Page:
Remember, saying you will take down this or that wall and remove the wallpaper from the dining room is one thing, actually DOING IT is quite another. You’d be surprised how much work just re-painting can be when you’re tired from a long week at work and the kids have baseball practice and science projects. Think before you leap.
By doing your due diligence and listening to your gut, you’ll likely avoid buying a money pit. Trust me, you do not wanna be this poor sap played by Tom Hanks in the 80’s comedy, The Money Pit.
Avoid A Money Pit at all costs! Enjoy this clip at our expense…
Price Be Damned. It’s Our Dream House!
It’s no secret that Mr. MMM and I made plenty of financial missteps before meeting each other. In fact, we almost made a huge one just before tying the knot. We said, “Price Be Damned! It’s Our Dream House”, and with that, we marched forward with an offer.
Not surprisingly, there are a plethora of emotions wrapped up in buying a house. We imagine ourselves on the porch in the summer with some lemonade. We can see holidays with our families in the great room. Whatever your imagination dishes out, most of us are emotionally invested before we even make an offer. This, my dear, is dangerous. And, we too fell into the trap. Emotional involvement in a business transaction can lead to a very slippery financial slope, a slope that isn’t easily corrected if something goes awry.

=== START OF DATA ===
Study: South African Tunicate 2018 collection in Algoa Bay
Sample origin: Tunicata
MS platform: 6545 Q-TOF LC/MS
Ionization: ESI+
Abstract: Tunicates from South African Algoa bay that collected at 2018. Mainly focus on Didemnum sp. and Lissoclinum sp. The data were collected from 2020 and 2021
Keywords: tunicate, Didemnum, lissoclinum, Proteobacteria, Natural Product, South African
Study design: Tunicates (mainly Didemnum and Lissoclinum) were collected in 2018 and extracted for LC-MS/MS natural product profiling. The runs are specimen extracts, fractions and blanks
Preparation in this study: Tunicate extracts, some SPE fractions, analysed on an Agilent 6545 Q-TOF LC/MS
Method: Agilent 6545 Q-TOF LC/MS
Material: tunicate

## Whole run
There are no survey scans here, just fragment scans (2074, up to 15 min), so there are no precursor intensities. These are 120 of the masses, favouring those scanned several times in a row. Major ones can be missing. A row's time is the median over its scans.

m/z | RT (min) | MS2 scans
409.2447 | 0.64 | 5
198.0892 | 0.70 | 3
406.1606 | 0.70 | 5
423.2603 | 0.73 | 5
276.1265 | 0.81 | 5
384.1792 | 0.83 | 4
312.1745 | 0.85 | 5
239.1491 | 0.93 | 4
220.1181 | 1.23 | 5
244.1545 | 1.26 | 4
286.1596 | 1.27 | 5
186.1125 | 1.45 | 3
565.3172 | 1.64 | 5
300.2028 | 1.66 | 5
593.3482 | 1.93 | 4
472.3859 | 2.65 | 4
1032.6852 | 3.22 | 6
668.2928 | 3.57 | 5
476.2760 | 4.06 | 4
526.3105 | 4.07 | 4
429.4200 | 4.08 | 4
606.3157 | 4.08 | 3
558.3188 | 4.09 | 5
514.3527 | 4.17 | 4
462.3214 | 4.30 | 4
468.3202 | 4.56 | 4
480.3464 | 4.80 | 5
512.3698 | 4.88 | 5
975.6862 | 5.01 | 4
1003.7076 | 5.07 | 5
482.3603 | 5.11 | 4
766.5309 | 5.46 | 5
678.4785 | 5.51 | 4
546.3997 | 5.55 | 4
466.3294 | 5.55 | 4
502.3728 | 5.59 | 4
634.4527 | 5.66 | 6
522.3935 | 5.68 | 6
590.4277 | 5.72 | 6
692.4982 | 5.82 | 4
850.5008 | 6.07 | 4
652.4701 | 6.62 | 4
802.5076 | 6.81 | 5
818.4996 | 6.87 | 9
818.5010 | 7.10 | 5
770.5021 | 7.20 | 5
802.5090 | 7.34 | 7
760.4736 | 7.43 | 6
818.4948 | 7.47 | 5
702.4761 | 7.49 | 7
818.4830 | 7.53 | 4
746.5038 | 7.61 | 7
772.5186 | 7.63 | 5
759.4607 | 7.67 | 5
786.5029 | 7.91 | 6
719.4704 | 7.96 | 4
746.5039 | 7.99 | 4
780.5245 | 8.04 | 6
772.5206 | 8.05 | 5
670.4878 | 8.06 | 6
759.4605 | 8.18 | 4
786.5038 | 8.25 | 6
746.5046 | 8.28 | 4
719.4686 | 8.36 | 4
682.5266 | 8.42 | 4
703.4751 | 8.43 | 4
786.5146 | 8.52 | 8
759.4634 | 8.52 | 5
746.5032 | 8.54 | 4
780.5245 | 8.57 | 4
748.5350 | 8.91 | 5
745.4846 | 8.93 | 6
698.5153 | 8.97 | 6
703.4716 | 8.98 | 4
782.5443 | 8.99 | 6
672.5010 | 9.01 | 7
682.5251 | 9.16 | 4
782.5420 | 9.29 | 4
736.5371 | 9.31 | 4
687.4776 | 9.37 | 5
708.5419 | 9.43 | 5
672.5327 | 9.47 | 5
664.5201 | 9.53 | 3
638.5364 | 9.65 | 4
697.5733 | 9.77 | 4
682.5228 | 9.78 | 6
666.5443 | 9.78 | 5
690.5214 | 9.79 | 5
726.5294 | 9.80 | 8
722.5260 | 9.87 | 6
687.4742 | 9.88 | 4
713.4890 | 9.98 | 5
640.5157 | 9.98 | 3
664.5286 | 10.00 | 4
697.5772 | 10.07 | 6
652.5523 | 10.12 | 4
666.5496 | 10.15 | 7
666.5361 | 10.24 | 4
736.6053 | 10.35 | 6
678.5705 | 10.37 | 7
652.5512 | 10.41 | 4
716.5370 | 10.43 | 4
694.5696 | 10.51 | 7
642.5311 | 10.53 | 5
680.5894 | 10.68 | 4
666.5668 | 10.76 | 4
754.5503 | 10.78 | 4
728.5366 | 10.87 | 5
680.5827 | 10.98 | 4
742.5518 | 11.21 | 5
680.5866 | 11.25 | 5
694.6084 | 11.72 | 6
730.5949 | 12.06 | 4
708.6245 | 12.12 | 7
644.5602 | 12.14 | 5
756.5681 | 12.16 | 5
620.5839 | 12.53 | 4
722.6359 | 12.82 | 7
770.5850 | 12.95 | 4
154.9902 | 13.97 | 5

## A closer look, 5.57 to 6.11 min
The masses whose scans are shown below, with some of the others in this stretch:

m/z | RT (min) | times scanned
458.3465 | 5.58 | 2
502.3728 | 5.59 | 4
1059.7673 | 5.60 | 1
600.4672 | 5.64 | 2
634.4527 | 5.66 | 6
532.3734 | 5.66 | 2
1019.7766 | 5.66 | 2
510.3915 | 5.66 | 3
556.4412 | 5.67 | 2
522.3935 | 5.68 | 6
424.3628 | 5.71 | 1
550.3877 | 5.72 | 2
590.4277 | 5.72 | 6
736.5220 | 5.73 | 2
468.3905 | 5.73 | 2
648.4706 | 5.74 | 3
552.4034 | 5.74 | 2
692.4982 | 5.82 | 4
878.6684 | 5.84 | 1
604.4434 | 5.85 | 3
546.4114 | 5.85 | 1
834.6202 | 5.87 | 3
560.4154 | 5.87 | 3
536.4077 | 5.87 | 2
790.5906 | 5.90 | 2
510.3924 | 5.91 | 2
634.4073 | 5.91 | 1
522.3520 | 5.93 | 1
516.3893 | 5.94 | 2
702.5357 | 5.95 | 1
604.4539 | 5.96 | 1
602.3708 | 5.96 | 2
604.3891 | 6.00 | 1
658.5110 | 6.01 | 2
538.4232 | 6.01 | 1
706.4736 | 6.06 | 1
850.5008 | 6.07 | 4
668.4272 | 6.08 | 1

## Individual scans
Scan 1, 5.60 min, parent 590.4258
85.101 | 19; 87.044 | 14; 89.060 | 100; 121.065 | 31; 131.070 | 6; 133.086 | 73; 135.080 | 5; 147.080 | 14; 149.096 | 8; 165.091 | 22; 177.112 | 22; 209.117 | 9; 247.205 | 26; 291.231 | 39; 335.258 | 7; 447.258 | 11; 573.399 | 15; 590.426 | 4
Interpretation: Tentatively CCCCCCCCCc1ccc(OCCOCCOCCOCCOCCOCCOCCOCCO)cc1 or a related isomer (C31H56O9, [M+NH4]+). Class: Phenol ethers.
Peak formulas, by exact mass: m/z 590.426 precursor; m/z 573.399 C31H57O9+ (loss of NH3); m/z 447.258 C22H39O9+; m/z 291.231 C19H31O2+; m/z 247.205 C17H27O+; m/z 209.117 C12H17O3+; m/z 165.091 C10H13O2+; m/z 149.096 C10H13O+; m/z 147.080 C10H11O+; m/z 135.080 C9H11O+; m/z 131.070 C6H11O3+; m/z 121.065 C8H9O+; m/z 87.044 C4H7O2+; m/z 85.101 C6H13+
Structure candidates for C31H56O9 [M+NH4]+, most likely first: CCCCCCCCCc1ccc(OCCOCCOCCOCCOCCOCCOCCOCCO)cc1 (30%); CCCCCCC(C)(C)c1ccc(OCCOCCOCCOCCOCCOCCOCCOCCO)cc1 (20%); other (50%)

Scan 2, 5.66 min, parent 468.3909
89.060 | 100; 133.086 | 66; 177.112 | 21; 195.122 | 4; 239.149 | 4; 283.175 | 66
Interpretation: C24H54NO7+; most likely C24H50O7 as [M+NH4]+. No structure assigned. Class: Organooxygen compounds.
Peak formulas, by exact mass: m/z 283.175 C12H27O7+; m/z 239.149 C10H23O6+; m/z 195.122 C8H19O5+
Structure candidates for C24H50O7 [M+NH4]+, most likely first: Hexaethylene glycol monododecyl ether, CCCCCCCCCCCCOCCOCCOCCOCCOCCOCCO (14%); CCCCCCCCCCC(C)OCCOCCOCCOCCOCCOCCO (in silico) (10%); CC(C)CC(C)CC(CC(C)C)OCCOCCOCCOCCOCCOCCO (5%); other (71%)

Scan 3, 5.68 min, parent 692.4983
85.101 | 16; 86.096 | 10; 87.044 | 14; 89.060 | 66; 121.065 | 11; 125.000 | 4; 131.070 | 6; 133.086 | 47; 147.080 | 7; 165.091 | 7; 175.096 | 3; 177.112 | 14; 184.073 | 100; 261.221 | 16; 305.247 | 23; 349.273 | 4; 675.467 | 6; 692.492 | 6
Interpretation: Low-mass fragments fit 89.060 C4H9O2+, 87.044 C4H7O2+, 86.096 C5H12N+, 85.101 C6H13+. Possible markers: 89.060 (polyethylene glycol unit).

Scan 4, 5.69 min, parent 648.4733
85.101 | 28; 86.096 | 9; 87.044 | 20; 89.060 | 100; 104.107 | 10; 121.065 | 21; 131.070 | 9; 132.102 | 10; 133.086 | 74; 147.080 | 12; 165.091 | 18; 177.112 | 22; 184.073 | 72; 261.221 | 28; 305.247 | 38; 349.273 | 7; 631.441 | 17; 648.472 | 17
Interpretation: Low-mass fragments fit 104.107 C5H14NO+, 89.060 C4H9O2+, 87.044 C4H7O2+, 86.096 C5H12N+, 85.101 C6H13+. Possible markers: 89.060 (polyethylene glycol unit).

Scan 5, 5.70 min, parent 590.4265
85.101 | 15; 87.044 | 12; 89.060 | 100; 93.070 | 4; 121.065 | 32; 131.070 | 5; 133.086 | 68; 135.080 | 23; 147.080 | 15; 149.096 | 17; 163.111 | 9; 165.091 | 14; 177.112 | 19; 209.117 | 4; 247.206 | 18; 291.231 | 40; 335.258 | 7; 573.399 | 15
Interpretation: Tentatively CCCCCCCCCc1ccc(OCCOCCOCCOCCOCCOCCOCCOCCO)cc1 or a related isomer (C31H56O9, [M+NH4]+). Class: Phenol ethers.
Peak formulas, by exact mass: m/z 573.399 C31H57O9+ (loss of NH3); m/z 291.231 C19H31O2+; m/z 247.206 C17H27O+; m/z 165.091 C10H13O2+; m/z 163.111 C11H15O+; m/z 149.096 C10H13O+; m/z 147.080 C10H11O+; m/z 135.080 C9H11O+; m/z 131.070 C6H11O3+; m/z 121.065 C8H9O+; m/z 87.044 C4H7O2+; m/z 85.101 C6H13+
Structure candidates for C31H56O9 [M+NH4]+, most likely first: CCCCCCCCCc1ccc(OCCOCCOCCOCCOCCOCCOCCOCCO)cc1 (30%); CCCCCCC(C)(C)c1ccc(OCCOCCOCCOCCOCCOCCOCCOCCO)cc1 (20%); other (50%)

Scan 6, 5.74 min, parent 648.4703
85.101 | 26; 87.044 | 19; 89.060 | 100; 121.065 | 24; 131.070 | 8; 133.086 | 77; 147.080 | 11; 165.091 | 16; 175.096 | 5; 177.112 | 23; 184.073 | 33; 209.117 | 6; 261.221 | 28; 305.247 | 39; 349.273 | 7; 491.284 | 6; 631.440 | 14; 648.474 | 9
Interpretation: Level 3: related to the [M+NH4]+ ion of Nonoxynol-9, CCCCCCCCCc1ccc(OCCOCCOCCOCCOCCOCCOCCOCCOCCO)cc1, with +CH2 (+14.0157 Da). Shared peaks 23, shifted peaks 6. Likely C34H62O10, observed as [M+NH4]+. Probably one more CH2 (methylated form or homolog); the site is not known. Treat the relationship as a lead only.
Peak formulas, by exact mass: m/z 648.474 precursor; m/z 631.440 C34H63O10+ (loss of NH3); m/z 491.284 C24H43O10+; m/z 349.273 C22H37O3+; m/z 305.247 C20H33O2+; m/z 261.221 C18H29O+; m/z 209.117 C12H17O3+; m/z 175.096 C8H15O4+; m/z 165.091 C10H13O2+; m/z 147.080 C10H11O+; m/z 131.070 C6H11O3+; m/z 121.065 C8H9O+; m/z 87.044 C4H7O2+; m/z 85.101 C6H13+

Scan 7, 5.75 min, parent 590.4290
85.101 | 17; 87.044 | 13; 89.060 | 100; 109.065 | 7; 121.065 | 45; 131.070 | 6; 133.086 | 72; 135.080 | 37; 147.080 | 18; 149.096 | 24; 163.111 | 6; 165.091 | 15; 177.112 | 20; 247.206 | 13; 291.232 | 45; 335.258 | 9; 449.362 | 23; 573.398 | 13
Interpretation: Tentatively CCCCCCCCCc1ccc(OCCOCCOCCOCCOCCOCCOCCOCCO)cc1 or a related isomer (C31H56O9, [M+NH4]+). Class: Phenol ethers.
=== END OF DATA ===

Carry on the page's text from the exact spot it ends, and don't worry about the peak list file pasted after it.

We nearly slipped down that slope. As I mentioned earlier, six months before getting married we found our ultimate dream house. There was only one problem, one huge problem. The sticker price was way more money than we set out to initially spend. When I say it was more money than we set out to spend, I mean by a lot. In truth, it was $100k more than our original max budget. Yikes! Angst, anyone?
Related: Why We Love Being At Home
Angst In Your Belly
In my opinion, the best piece of advice I ever received when making a big purchase was to listen to my gut. But, I didn’t listen. Despite the angst, we went under contract anyway and started a stint of sleepless nights and heart palpitations.
By the grace of something outside of our control, there was a problem with the home inspection and we were able to cancel the contract. Phew. Full blown panic mode averted. Read all about how we nearly committed financial suicide here! Note: That event was the trigger for the birth of this website!
Ultimately, that was our last foolish money move. After that, we embarked on a custom home renovation that we paid for with cold, hard cash. That’s right, baby! We’re now charting a course towards financial independence and listening to our guts Every. Step. Of. The. Way.
Have you recently purchased, or are in the process of purchasing a home? Have you listened to your gut? Tell us about your experience!